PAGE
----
Born: 1880, St. Mary Elms, Ipswich.

Died: 4th July 1900; age: 20; Died of Enteric Fever at Kroonstad, Free State, South Africa.

ENTERIC FEVER   Enteric Fever (eneterica serotype bacteria) was a rampant bacterial infection during the South Africa Boer War – 1899 – 1902.

This systemic disease, now known as Typhoid Fever, from the bacterium Salmonella typhi, is characterised by fever and abdominal pain. The disease is spread via the lymphatic system and can affect other parts of the body, or even the whole body. The symptoms usually developed a week or two after a person had became infected bringing on a high temperature, headaches, coughs, lethargy, aches and pains, lose of appetite, sickness and diarrhoea. After 2 – 3 weeks intestinal bleeding.

Enteric Fever was originally thought to be spread via dust storms and flies.

Human carriers with acute illness can contaminate the surrounding water supply through their faeces, which contains a high concentration of the bacteria. The polluted water supply can, in turn, taint the food supply. Enteric (Typhoid) Fever is then contracted by drinking, or eating the contaminated food or water. This bacteria can survive for weeks in water or dried sewage.

In 1897, an effective vaccine was developed by Almroth Wright and William Leisman, at the Army Medical School, Netley. At the time of the Boer War, the new inoculation had many side effects, and soldiers refused the voluntary immunisation. The inoculation was still voluntary in August 1914, when Great Britain entered the First World War.

Residence: 45, Norfolk Road, Ipswich.

Enlistment Date: 1898.


Rank: Driver; Service Number: 31979.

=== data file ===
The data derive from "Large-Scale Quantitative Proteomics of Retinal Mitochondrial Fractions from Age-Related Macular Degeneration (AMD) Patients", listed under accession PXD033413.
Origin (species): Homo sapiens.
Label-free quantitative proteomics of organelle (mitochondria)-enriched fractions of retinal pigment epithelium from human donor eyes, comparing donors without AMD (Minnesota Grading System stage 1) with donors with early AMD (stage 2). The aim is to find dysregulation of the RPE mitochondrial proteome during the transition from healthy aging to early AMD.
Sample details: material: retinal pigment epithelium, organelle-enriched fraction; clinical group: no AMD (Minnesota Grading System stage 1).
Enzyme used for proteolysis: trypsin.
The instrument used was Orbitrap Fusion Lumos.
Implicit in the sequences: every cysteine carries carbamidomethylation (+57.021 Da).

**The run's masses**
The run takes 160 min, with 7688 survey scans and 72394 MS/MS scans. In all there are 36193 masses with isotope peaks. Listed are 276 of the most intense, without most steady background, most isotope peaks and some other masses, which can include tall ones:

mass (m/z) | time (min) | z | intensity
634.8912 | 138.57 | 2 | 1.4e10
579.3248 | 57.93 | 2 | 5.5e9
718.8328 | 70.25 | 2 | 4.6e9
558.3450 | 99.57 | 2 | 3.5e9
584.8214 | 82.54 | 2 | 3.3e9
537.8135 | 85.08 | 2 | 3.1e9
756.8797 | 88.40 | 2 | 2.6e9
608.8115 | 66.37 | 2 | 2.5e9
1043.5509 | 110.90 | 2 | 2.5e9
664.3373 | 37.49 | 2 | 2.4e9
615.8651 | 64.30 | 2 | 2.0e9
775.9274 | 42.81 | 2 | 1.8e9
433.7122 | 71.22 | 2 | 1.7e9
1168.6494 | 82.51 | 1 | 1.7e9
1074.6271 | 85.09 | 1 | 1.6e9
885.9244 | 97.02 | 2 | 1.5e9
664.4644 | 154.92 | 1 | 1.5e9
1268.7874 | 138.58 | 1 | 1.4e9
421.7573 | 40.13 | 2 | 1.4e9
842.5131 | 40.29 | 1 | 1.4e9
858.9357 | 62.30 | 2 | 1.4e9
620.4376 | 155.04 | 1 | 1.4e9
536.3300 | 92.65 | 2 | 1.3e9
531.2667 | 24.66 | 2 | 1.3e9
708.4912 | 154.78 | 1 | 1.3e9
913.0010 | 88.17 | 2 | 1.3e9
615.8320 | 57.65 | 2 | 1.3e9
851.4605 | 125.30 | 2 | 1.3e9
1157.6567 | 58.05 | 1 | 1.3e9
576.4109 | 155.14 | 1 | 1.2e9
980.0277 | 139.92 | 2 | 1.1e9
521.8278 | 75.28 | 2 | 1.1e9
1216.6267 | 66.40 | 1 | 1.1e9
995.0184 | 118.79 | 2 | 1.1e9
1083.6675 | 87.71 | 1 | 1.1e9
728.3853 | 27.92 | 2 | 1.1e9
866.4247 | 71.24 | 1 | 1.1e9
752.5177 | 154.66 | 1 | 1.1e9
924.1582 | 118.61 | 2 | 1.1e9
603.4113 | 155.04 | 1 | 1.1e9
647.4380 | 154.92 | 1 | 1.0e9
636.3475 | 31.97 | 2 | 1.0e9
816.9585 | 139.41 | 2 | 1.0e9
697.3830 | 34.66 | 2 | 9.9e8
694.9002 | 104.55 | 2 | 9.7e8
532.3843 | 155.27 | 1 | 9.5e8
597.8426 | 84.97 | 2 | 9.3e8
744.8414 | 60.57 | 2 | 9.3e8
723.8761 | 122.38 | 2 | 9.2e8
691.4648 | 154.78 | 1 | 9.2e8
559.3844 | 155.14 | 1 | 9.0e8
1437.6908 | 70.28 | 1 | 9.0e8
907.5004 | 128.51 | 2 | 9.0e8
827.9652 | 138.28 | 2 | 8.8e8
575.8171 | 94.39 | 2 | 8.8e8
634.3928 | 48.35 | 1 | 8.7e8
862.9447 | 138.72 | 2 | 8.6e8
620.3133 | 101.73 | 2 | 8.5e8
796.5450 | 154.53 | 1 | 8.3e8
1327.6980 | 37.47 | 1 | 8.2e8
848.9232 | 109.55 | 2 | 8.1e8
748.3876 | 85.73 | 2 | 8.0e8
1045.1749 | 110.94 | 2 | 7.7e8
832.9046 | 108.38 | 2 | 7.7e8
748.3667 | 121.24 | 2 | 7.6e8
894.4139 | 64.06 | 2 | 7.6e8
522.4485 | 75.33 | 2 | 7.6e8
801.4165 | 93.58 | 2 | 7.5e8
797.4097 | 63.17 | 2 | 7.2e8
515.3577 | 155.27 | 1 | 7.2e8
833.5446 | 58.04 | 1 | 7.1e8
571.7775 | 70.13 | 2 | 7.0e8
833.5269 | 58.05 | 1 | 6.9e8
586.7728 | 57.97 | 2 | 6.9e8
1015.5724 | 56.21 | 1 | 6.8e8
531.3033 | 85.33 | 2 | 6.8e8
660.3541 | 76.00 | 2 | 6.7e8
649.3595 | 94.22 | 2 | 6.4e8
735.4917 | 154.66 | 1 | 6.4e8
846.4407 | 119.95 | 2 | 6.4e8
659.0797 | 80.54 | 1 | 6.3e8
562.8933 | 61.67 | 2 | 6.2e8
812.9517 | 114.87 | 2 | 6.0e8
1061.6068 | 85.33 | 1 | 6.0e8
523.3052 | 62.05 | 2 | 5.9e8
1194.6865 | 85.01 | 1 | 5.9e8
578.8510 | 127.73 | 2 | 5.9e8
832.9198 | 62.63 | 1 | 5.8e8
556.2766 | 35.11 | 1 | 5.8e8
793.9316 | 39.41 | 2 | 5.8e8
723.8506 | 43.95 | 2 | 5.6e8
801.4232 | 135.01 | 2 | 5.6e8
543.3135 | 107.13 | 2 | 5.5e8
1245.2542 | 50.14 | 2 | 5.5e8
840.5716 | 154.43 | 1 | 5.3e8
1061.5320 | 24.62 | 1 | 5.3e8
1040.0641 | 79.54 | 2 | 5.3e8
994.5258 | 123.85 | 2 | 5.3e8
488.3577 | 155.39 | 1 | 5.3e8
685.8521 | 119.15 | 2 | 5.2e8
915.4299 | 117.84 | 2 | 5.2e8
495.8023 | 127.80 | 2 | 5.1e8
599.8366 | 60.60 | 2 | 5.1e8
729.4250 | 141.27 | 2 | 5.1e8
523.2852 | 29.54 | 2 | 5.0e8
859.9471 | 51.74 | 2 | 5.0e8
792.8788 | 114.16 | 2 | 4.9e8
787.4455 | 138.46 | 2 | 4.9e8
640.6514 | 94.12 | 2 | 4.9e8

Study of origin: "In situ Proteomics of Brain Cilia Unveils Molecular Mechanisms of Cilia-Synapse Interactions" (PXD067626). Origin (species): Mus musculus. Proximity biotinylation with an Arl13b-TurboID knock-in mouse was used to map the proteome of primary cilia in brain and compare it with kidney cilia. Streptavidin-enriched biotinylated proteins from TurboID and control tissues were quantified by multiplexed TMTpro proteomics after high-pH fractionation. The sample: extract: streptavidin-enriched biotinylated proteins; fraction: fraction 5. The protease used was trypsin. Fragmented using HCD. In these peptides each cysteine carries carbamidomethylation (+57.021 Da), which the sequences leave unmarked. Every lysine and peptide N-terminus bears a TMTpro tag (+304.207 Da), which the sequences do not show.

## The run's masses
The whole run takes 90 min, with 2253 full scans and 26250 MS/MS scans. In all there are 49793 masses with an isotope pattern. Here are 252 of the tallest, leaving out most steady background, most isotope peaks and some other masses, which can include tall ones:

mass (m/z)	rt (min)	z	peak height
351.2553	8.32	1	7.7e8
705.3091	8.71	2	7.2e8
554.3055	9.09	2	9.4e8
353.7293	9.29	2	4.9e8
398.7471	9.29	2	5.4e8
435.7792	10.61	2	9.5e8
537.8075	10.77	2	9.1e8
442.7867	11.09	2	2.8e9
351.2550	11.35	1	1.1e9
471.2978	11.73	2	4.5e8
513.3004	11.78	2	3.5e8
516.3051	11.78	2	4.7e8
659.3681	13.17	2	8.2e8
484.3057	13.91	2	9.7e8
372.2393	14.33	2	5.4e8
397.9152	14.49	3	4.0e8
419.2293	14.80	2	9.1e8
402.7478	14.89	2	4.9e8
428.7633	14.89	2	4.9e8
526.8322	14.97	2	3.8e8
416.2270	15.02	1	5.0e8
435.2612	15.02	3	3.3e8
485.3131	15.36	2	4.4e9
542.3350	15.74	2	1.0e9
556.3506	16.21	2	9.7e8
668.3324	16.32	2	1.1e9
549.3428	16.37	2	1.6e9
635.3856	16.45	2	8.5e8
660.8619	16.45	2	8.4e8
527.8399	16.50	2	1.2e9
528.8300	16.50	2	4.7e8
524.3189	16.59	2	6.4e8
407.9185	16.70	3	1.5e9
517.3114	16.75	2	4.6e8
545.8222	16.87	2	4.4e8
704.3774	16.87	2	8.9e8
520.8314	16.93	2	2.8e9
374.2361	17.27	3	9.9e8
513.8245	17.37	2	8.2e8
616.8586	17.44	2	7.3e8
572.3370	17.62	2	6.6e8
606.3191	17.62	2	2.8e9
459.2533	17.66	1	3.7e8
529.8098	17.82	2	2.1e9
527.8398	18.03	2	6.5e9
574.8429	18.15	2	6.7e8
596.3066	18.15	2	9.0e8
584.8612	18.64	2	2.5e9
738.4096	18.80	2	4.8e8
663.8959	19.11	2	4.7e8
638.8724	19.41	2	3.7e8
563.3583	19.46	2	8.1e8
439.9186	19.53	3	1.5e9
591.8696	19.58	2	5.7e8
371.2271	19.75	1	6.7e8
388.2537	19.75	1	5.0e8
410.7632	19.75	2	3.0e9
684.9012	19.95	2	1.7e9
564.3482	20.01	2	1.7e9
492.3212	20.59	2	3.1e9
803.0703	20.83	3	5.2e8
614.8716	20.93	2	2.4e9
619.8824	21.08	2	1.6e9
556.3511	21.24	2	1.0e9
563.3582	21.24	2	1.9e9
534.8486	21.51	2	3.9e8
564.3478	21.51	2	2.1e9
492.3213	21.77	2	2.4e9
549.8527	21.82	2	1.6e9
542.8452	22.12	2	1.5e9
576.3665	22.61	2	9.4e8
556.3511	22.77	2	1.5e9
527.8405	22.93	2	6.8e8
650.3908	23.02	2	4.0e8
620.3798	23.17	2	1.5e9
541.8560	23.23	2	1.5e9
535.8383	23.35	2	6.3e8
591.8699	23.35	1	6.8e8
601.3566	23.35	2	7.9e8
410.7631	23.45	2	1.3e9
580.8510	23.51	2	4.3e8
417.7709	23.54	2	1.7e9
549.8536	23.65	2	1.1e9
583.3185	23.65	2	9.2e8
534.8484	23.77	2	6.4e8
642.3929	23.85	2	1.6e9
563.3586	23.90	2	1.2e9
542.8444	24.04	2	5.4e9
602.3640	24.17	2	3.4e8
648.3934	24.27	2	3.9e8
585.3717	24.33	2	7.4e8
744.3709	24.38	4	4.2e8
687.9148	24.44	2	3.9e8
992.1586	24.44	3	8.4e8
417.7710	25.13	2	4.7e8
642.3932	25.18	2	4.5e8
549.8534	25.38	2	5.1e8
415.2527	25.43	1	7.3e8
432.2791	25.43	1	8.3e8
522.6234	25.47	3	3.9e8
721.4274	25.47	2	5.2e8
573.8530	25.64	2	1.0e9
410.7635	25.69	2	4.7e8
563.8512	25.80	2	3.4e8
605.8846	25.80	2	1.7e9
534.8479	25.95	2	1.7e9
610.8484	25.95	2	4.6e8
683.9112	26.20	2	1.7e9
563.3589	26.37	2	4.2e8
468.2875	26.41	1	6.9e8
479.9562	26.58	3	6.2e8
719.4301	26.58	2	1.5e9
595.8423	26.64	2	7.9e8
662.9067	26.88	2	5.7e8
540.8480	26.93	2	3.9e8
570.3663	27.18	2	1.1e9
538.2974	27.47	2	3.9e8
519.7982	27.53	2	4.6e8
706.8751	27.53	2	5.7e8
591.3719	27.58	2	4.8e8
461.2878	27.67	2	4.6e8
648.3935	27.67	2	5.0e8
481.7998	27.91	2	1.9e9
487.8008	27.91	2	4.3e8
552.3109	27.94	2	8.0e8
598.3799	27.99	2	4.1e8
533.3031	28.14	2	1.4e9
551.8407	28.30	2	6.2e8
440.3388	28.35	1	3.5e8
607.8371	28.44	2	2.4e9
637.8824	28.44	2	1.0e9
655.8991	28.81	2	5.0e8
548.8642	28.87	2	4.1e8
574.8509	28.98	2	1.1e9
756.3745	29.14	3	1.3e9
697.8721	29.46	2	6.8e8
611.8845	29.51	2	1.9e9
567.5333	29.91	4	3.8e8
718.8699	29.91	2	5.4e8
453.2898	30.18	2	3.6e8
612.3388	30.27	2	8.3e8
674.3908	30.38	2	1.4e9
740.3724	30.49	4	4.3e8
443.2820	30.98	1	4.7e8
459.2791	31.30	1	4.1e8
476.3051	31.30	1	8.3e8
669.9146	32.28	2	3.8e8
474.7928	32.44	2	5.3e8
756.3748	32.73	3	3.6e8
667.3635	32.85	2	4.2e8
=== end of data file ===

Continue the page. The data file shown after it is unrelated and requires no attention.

Regiment: Royal Field Artillery, 17th Battery.


Clasps Awarded: Cape Colony & Orange Free State.






1881   14 – 16 Mount, Ipswich.


John was a few months old and living with his parents at the home of his paternal grandparents, aunt & uncle.

John Lord, 51, a Labourer – Foundry, born Denchworth, Berkshire.

Emma Lord (nee Haxell), 50, born Somersham, Suffolk.

William James Lord, 14, an Errand Boy, born Isleworth, Middlesex.

Emma Louisa Lord, 11, born Isleworth.

John Lewis Lord, 21, a Blacksmith, born Isleworth.

Emma Lord (nee Orford), 19, a Stay Maker, born Gravesend, Kent.

2 lodgers.


1891   16 Mount, Ipswich.


John was 10 years old and living with his widowed father & siblings at the home of his paternal grandparents & aunt.

John, 61, a Foundry Labourer.

Emma, 60.

Emma, 21, a Dressmaker.

John, 31, an Engine Fitter – Foundry.

William George Lord, 8, born Ipswich.

Emma Daisy Lord, 5, born Ipswich.

1 boarder.


John’s mother, Emma Lord died 1887, Tendring, Essex. She was laid to rest at Ipswich Old Cemetery, John is remembered on her headstone.


John’s brother, William George Lord, lost his life during the First World War. William served under his mother’s maiden name Orford, he was ranked a Driver, service number 36951, for the Royal Artillery, Reserve Brigade, 123rd Battery. He died on the 1st February 1917, at Ipswich, aged 33 years old, and laid to rest at the Field of Honour, Ipswich Old Cemetery. He had served 10 years.

The Boer War.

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